“Suddenly Frodo noticed that a strange-looking weather-beaten man, sitting in the shadows near the wall, was also listening intently to the hobbit-talk. He had a tall tankard in front of him, and was smoking a long-stemmed pipe curiously carved. His legs were stretched out before him, showing high boots of supple leather that fitted him well, but had seen much wear and were now caked with mud. A travel-stained cloak of heavy dark-green cloth was drawn close about him, and in spite of the heat of the room he wore a hood that overshadowed his face; but the gleam of his eyes could be seen as he watched the hobbits.” Lords of the Rings, Fellowship of the Ring.
When criticizing Tolkien, certain critics point to lack of character development as a means of dismissing the books. Another criticism also linked to that is that the characters seem to have too rosy a view of life and aren’t harsh enough to survive serious villainy. My view that Tolkien not only understood that view, but he refuted it with the character of Aragorn. Aragorn begins as Strider, a harsh rogue-like figure of questionable repute who is forced to emerge from the comforts of the shadows to assume a great responsibility in a time of turmoil, becoming the King who leads the united armies on Pellinor Fields.
Strider does not inspire much confidence in the Hobbits when he first appears. He wears the standard gear that I see frequently on the covers of Fantasy novels. Leather, blades, long cloak with a hood hiding his features. In another story he could easily pass for an assassin, a smuggler, or a bandit scoping out prey at the inn. He is, without a doubt, introduced as a rogue (not character class, sheesh). Frodo is nervous about him and Sam feels defensive. On my first reading, to be honest, I was apprehensive about the character when they met him in Butterbur’s Inn. His actions are vague and menacing when first introduced, and while this is easy to overlook after the fact, in any other series most readers would be guessing his allegiance. Interestingly, as part of my research I read a little blurb that Tolkien initially did not know what to do with Strider when he first wrote him.
Even after he is established as trustworthy, Strider is harsh, often criticizing the Hobbits. He seems to find them naive and burdensome, if amusing. His words to Frodo in particular are quite pointed, letting the Hobbit know how much danger his behaviour causes and how foolish his friends act. His only initial praise is reserved for Sam, who shows courage in standing up to him. In fact I would go so far as to say that Strider, early on at least, views the Hobbits with the same disdain that many of Tolkien’s critics do. It takes some time for them to win him over.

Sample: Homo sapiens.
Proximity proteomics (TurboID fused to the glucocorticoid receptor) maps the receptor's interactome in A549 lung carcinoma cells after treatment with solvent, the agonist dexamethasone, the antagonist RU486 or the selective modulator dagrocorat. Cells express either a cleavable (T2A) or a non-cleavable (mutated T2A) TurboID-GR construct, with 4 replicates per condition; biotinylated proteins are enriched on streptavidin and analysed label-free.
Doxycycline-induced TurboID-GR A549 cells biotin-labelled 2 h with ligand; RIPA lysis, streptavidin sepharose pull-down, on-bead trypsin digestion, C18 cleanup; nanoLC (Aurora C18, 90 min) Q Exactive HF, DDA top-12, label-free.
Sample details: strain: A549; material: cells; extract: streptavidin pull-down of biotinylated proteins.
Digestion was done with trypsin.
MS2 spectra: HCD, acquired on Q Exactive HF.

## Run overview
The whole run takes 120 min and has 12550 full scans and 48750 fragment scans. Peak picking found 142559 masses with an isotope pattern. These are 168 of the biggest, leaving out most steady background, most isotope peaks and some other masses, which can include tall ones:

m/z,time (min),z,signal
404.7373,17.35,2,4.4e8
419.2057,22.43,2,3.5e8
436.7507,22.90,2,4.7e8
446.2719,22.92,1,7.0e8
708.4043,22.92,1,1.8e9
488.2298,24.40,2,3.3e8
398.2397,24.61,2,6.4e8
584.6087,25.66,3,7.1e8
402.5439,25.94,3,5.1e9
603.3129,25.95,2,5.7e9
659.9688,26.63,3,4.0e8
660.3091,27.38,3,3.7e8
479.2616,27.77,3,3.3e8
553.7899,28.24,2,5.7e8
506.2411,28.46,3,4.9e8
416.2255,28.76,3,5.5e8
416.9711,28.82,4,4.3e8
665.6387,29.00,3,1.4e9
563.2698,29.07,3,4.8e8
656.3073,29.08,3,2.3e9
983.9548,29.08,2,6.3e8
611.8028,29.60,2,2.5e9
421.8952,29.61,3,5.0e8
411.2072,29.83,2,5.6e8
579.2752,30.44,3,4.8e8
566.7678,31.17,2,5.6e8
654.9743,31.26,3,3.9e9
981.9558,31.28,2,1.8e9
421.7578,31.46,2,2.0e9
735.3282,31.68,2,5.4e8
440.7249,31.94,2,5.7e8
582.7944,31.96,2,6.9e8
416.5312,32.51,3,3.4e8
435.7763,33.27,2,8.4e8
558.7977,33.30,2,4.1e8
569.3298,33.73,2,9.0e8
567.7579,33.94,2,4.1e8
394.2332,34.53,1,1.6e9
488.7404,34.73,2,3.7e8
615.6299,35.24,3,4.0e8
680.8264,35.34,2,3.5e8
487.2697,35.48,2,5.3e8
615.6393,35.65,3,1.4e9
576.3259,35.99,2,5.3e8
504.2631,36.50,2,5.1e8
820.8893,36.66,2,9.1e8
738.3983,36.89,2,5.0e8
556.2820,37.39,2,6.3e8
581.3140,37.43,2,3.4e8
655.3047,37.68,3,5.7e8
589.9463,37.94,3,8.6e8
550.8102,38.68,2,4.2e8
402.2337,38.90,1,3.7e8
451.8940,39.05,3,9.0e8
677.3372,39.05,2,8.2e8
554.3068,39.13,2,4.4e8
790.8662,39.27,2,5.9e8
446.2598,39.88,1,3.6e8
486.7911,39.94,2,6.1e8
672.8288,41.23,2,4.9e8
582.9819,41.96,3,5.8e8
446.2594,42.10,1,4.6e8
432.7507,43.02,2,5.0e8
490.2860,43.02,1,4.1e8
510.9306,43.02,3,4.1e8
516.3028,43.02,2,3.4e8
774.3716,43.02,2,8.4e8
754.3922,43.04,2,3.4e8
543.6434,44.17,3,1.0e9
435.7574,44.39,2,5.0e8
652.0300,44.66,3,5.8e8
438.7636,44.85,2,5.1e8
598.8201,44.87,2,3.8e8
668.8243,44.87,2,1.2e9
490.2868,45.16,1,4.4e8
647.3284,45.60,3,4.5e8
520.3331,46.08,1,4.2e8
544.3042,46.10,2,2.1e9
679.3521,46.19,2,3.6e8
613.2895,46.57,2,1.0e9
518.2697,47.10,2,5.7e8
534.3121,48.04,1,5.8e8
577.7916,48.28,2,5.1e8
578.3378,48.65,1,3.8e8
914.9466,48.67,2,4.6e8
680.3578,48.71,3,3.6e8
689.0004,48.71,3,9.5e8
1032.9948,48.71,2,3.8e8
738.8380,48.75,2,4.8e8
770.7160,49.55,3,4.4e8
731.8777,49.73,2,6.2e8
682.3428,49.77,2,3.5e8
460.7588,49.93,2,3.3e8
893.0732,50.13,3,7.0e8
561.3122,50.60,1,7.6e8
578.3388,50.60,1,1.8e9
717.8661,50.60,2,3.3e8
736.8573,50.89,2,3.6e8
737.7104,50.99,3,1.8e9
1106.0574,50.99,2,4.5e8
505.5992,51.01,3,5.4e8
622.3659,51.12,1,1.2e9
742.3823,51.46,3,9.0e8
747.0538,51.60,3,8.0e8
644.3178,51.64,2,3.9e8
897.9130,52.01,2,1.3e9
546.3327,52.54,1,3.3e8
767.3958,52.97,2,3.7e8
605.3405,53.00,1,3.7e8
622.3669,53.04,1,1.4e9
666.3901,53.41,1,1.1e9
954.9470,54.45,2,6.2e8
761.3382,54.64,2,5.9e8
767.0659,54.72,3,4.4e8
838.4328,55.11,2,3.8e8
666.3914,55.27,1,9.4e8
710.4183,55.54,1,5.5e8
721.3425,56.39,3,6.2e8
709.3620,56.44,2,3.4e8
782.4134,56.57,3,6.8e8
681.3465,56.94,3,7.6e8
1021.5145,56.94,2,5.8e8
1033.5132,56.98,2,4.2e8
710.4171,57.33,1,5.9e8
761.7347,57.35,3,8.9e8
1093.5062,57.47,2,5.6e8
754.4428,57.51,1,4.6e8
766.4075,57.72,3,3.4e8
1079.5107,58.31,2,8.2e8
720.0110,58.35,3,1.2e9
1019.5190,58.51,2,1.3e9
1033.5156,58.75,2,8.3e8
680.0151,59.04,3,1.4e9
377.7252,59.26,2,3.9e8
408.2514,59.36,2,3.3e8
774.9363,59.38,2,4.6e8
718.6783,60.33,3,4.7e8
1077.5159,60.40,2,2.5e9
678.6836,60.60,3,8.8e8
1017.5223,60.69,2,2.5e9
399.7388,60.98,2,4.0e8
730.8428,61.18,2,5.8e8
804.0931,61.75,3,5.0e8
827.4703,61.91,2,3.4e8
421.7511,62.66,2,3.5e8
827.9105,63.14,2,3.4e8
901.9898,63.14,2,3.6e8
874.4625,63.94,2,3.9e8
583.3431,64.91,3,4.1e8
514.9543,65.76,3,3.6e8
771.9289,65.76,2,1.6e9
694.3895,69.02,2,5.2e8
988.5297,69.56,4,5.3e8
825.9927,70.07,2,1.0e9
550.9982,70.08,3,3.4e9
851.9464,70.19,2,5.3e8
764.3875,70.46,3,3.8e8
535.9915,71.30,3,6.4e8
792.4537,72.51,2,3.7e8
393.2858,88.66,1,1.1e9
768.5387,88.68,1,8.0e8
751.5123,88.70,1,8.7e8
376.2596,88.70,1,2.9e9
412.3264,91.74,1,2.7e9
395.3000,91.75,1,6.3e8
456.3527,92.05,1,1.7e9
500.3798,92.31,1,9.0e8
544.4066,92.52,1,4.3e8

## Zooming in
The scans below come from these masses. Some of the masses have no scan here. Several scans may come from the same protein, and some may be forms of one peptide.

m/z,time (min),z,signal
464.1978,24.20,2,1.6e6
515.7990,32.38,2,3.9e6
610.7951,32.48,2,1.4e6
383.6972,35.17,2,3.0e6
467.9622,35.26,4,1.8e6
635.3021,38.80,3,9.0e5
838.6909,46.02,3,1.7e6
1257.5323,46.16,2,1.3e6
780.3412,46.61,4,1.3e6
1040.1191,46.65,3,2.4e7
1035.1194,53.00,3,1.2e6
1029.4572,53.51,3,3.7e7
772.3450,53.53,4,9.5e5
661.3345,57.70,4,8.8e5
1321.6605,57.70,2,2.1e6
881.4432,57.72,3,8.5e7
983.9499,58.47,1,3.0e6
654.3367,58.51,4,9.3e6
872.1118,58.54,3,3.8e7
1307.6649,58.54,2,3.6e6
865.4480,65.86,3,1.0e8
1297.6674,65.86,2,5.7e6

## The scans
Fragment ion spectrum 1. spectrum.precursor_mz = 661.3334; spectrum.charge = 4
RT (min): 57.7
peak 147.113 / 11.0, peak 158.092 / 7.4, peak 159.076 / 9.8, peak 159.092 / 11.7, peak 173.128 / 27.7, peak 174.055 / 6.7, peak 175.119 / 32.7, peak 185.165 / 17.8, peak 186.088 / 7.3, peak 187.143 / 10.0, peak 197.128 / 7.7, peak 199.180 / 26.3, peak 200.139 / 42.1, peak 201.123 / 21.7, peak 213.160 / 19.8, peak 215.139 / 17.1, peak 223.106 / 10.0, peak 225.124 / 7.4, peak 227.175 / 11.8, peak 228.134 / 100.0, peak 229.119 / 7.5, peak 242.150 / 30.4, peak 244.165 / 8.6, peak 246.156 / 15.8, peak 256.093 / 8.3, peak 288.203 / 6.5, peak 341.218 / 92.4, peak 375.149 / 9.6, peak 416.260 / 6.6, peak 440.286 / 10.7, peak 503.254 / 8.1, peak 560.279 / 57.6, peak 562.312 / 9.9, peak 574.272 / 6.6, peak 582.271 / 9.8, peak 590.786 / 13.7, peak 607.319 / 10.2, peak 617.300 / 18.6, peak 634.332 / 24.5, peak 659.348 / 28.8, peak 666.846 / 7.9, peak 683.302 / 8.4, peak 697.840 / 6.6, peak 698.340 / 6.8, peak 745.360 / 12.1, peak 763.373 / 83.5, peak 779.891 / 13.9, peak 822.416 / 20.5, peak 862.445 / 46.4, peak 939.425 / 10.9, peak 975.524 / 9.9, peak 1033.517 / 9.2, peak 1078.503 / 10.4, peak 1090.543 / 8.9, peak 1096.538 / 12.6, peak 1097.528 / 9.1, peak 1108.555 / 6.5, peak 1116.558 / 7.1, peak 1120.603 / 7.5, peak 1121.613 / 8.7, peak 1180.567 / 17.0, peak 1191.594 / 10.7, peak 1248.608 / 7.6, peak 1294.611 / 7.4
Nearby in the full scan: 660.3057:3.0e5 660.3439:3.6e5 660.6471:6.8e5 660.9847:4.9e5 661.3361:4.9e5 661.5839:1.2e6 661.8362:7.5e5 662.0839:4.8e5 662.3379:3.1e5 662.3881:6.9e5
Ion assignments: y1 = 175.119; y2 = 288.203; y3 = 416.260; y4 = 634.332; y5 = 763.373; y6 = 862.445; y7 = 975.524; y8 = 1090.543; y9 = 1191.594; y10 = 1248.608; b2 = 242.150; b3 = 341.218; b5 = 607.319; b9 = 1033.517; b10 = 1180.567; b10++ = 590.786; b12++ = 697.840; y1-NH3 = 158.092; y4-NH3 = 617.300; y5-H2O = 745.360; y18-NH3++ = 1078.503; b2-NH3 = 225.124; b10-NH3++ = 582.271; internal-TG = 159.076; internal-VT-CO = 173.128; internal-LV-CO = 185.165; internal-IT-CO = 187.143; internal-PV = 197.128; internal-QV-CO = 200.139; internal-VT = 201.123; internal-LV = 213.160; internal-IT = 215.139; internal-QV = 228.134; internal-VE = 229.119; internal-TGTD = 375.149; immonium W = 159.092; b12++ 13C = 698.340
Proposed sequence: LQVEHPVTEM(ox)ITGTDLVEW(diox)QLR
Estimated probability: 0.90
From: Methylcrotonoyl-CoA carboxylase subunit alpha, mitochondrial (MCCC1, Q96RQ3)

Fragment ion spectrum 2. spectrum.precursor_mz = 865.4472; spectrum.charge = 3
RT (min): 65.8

It is not until he faces down the ring-wraiths with a burning brand that we get a real glimpse of what is under the hood, so to speak.
After the Fellowship is formed, Strider emerges from the Shadows a little. He is referred to as Aragorn more and more, but the Hobbits still often call him Strider. We learn a bit about his past. He is still overshadowed by others in the Fellowship, and by people they meet like Elrond and Galadriel. He shows himself to be extremely capable, but is never really the “best” at anything in the group. Legolas shoots better and can walk on snow. Gimli is tougher. Boromir is stronger and more warlike. Gandalf is wiser. Frodo is more important. He does not really stand out among the Fellowship. Aragorn is revealed to be of noble lineage, but it is a troubled past. His ancestor, Isuldur, is the one who failed to destroy the ring, and is is significant that Aragorn is not offered a chance to atone for this directly; His lineage is great but tarnished.
And yet, when Gandalf falls in Moria, it is to Aragorn that he passes the mantle of leadership. Here is where the man who once hid his face in hood in Bree, not even revealing his true name, begins to shine. Aragorn shows leadership, keeping the fractured fellowship together as they flee from Moria. Significantly, he refuses the temptation of the ring, which shows him to be wiser than Isuldur. But, ultimately he fails at keeping the fellowship on course: Frodo and Sam part ways and Boromir is killed. Still after this failure, he does what any good leader does and picks up the pieces and moves on. He leads the defence of Helm’s Deep. He reforges the sword of his ancestors into Anduril. He assumes the mantle of Kingship, showing the banner of Gondor, his Kingdom, to the Dead Men of Dunharrow and holding them to their ancient oath. With each test passed he becomes a better and better leader. His final act in the war is to lead his army to the Black Gate to distract Sauron, risking his own life at the height of his power to aid Frodo and Sam in their own task. Interestingly as the bright king, he is using his light to help others find cover in the shadows he once traveled in, a point that deserves deeper analysis.
As Strider, Aragorn begins as an ambiguous figure. He is mysterious, and harsh, acting from the shadows and preferring stealth. He seems pretty grouchy about having to deal with the Hobbits, acting gruff and harsh. He slowly emerges from the shadows over the course of the trilogy. By the time he assumes centre stage in Return of the KIng he has assumed responsibility for not only his own actions but those of his people and his ancestors, calling upon ancient oaths and leading armies and helping right the wrong that Isuldur committed, He emergence from the shadows is based around his assumption of responsibility, in this he is presents a far different idea of the assassin-character or a shadow-knight like Batman who remain in darkness and hide from the consequences of their actions.